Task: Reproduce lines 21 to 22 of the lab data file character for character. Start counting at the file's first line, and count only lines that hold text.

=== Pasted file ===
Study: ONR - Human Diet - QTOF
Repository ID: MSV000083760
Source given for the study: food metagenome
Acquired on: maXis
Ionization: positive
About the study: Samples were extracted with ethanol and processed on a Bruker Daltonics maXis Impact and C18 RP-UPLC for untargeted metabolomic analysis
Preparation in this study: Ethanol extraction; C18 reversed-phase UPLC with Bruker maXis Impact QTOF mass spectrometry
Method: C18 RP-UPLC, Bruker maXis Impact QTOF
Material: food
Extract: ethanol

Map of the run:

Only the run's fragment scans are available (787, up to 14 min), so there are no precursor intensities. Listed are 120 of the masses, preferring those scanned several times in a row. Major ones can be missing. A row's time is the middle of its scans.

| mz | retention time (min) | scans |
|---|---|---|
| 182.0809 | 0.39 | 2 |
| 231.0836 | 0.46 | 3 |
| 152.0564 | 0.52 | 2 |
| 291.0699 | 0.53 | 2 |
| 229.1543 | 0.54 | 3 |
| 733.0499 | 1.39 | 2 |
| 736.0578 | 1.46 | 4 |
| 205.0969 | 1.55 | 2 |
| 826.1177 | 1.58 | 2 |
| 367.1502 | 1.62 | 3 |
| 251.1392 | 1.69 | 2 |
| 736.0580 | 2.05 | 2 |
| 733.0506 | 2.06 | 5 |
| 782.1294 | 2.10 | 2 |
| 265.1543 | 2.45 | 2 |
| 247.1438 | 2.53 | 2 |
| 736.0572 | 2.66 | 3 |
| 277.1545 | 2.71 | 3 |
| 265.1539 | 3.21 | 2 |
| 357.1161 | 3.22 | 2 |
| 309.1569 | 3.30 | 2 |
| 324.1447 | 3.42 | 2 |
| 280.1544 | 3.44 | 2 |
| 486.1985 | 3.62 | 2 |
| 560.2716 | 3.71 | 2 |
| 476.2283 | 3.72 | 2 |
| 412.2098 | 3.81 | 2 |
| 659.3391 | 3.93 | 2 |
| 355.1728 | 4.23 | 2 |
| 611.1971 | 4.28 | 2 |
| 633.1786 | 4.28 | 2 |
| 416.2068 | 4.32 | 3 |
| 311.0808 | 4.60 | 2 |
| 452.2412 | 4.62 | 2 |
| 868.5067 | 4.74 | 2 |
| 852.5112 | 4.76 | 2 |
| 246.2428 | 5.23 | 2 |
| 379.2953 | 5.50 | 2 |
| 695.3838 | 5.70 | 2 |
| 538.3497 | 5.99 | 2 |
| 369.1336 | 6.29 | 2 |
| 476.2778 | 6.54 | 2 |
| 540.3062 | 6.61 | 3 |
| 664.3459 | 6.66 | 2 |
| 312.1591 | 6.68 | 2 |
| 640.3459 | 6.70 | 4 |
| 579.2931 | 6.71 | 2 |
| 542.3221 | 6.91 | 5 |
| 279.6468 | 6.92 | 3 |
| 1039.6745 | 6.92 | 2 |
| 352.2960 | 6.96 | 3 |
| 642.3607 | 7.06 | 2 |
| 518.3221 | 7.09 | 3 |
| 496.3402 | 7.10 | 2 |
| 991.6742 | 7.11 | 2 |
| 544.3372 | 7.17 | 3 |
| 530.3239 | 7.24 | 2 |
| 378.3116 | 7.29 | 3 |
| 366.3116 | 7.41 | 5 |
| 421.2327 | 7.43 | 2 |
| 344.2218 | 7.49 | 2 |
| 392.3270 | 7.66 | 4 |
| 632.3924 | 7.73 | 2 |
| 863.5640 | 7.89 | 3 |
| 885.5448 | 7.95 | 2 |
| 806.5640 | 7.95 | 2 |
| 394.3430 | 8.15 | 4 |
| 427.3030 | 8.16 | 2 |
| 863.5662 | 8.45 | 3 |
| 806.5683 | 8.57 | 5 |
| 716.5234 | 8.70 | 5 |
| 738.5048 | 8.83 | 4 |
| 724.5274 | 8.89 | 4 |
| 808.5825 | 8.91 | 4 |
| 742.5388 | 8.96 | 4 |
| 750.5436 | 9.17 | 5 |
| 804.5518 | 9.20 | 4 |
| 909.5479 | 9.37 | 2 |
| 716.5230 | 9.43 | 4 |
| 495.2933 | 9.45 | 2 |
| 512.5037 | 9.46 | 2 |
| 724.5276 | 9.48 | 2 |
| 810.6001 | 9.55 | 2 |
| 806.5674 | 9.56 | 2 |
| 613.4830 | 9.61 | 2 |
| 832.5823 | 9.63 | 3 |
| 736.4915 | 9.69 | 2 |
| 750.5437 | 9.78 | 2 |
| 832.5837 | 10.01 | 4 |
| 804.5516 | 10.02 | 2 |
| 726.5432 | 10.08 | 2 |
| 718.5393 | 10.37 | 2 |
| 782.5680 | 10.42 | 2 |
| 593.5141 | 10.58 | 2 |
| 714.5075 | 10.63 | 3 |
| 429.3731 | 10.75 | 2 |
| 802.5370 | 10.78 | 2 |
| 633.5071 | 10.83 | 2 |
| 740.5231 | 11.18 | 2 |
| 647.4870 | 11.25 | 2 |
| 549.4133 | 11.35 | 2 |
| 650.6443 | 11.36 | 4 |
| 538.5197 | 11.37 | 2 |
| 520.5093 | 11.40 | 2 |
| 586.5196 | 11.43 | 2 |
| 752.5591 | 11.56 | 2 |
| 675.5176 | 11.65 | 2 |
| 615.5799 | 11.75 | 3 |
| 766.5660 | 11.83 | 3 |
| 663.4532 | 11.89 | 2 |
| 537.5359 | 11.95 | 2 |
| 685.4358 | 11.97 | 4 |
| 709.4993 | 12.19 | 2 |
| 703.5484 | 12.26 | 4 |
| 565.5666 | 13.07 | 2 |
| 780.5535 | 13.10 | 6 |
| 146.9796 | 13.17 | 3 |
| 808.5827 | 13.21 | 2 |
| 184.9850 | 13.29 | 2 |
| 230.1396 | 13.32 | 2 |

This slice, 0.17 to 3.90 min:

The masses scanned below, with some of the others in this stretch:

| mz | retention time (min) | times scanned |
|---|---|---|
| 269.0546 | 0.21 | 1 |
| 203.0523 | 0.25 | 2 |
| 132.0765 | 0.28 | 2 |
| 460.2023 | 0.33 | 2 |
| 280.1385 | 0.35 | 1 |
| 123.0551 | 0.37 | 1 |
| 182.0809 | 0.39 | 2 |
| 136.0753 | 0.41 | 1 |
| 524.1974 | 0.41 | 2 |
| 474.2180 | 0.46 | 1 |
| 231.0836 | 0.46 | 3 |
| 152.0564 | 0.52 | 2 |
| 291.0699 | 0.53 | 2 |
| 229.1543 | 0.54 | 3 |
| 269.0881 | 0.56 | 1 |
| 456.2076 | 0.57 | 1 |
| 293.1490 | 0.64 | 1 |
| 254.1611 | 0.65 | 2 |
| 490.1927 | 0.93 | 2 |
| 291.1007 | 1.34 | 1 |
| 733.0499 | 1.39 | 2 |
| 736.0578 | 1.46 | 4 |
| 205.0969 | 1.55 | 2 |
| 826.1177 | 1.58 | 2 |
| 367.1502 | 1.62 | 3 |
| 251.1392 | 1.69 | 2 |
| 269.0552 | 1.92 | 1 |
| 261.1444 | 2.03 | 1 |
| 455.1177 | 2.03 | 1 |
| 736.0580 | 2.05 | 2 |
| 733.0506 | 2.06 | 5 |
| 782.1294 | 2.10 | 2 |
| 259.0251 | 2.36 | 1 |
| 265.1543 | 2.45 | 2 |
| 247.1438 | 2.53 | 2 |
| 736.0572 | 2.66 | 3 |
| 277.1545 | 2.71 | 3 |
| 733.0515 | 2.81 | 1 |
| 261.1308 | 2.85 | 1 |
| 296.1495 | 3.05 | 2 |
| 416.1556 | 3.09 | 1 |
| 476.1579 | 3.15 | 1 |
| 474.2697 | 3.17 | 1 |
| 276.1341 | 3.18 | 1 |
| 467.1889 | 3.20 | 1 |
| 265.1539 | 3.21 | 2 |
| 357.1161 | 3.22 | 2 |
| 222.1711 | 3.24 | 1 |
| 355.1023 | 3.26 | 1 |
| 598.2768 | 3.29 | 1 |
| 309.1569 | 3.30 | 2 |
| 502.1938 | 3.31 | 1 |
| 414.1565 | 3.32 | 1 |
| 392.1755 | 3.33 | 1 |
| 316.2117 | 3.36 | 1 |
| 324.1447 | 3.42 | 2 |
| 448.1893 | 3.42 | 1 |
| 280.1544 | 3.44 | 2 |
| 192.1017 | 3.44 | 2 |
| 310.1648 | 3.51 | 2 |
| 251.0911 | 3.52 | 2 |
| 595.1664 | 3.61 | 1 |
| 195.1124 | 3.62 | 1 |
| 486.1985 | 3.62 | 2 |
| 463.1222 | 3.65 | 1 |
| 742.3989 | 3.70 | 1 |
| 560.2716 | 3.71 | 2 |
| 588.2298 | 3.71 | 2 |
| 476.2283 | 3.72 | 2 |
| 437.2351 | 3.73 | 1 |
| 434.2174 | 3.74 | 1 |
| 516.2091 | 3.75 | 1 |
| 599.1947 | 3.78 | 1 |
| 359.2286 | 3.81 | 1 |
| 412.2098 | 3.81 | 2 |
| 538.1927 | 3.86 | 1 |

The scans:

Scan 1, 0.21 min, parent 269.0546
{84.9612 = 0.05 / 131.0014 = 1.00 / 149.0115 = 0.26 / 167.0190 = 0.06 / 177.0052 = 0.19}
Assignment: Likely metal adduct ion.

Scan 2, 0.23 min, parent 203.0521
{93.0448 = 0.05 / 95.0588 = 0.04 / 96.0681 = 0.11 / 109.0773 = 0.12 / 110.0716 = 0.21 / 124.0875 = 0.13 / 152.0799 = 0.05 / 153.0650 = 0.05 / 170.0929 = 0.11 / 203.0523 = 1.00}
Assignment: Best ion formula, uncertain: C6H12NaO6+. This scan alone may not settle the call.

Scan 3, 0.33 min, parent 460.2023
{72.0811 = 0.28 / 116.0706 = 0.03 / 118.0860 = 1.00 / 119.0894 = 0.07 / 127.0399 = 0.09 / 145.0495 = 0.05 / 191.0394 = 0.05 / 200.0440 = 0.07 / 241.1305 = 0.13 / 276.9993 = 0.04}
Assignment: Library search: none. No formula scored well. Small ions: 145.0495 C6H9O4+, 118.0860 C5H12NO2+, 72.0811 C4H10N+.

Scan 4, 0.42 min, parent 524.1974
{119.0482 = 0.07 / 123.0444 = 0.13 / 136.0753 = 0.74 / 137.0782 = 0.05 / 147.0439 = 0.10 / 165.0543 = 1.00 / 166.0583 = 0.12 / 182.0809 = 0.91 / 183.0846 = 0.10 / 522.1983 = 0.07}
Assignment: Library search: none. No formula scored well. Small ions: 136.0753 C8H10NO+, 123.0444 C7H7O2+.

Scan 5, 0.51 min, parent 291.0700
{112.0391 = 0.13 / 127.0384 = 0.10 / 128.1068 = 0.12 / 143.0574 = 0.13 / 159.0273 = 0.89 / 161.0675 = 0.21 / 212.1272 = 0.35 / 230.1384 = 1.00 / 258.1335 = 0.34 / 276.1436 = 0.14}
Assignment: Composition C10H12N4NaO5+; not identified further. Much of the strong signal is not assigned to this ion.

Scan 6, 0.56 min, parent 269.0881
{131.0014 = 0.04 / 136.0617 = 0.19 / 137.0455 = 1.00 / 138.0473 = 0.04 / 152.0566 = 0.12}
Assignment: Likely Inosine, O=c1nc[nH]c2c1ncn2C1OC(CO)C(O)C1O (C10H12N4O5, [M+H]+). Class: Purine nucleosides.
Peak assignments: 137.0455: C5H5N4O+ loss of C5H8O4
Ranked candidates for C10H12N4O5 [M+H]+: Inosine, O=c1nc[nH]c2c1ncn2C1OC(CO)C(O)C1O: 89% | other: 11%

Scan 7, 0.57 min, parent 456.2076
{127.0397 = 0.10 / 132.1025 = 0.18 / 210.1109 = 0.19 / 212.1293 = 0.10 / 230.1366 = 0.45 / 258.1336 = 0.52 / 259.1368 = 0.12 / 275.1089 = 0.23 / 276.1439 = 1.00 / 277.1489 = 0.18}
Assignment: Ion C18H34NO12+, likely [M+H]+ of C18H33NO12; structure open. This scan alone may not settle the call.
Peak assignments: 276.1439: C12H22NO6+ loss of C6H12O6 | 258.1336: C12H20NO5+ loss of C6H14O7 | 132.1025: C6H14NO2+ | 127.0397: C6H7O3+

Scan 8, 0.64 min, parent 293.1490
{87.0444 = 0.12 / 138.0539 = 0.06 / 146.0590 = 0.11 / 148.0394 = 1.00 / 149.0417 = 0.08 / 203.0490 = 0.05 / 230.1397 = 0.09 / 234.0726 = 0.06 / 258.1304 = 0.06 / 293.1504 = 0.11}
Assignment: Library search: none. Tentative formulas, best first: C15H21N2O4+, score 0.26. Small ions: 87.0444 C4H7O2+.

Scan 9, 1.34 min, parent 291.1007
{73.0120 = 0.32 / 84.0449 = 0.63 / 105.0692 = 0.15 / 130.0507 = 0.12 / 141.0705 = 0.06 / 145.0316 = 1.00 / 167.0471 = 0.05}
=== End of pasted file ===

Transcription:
| 736.0578 | 1.46 | 4 |
| 205.0969 | 1.55 | 2 |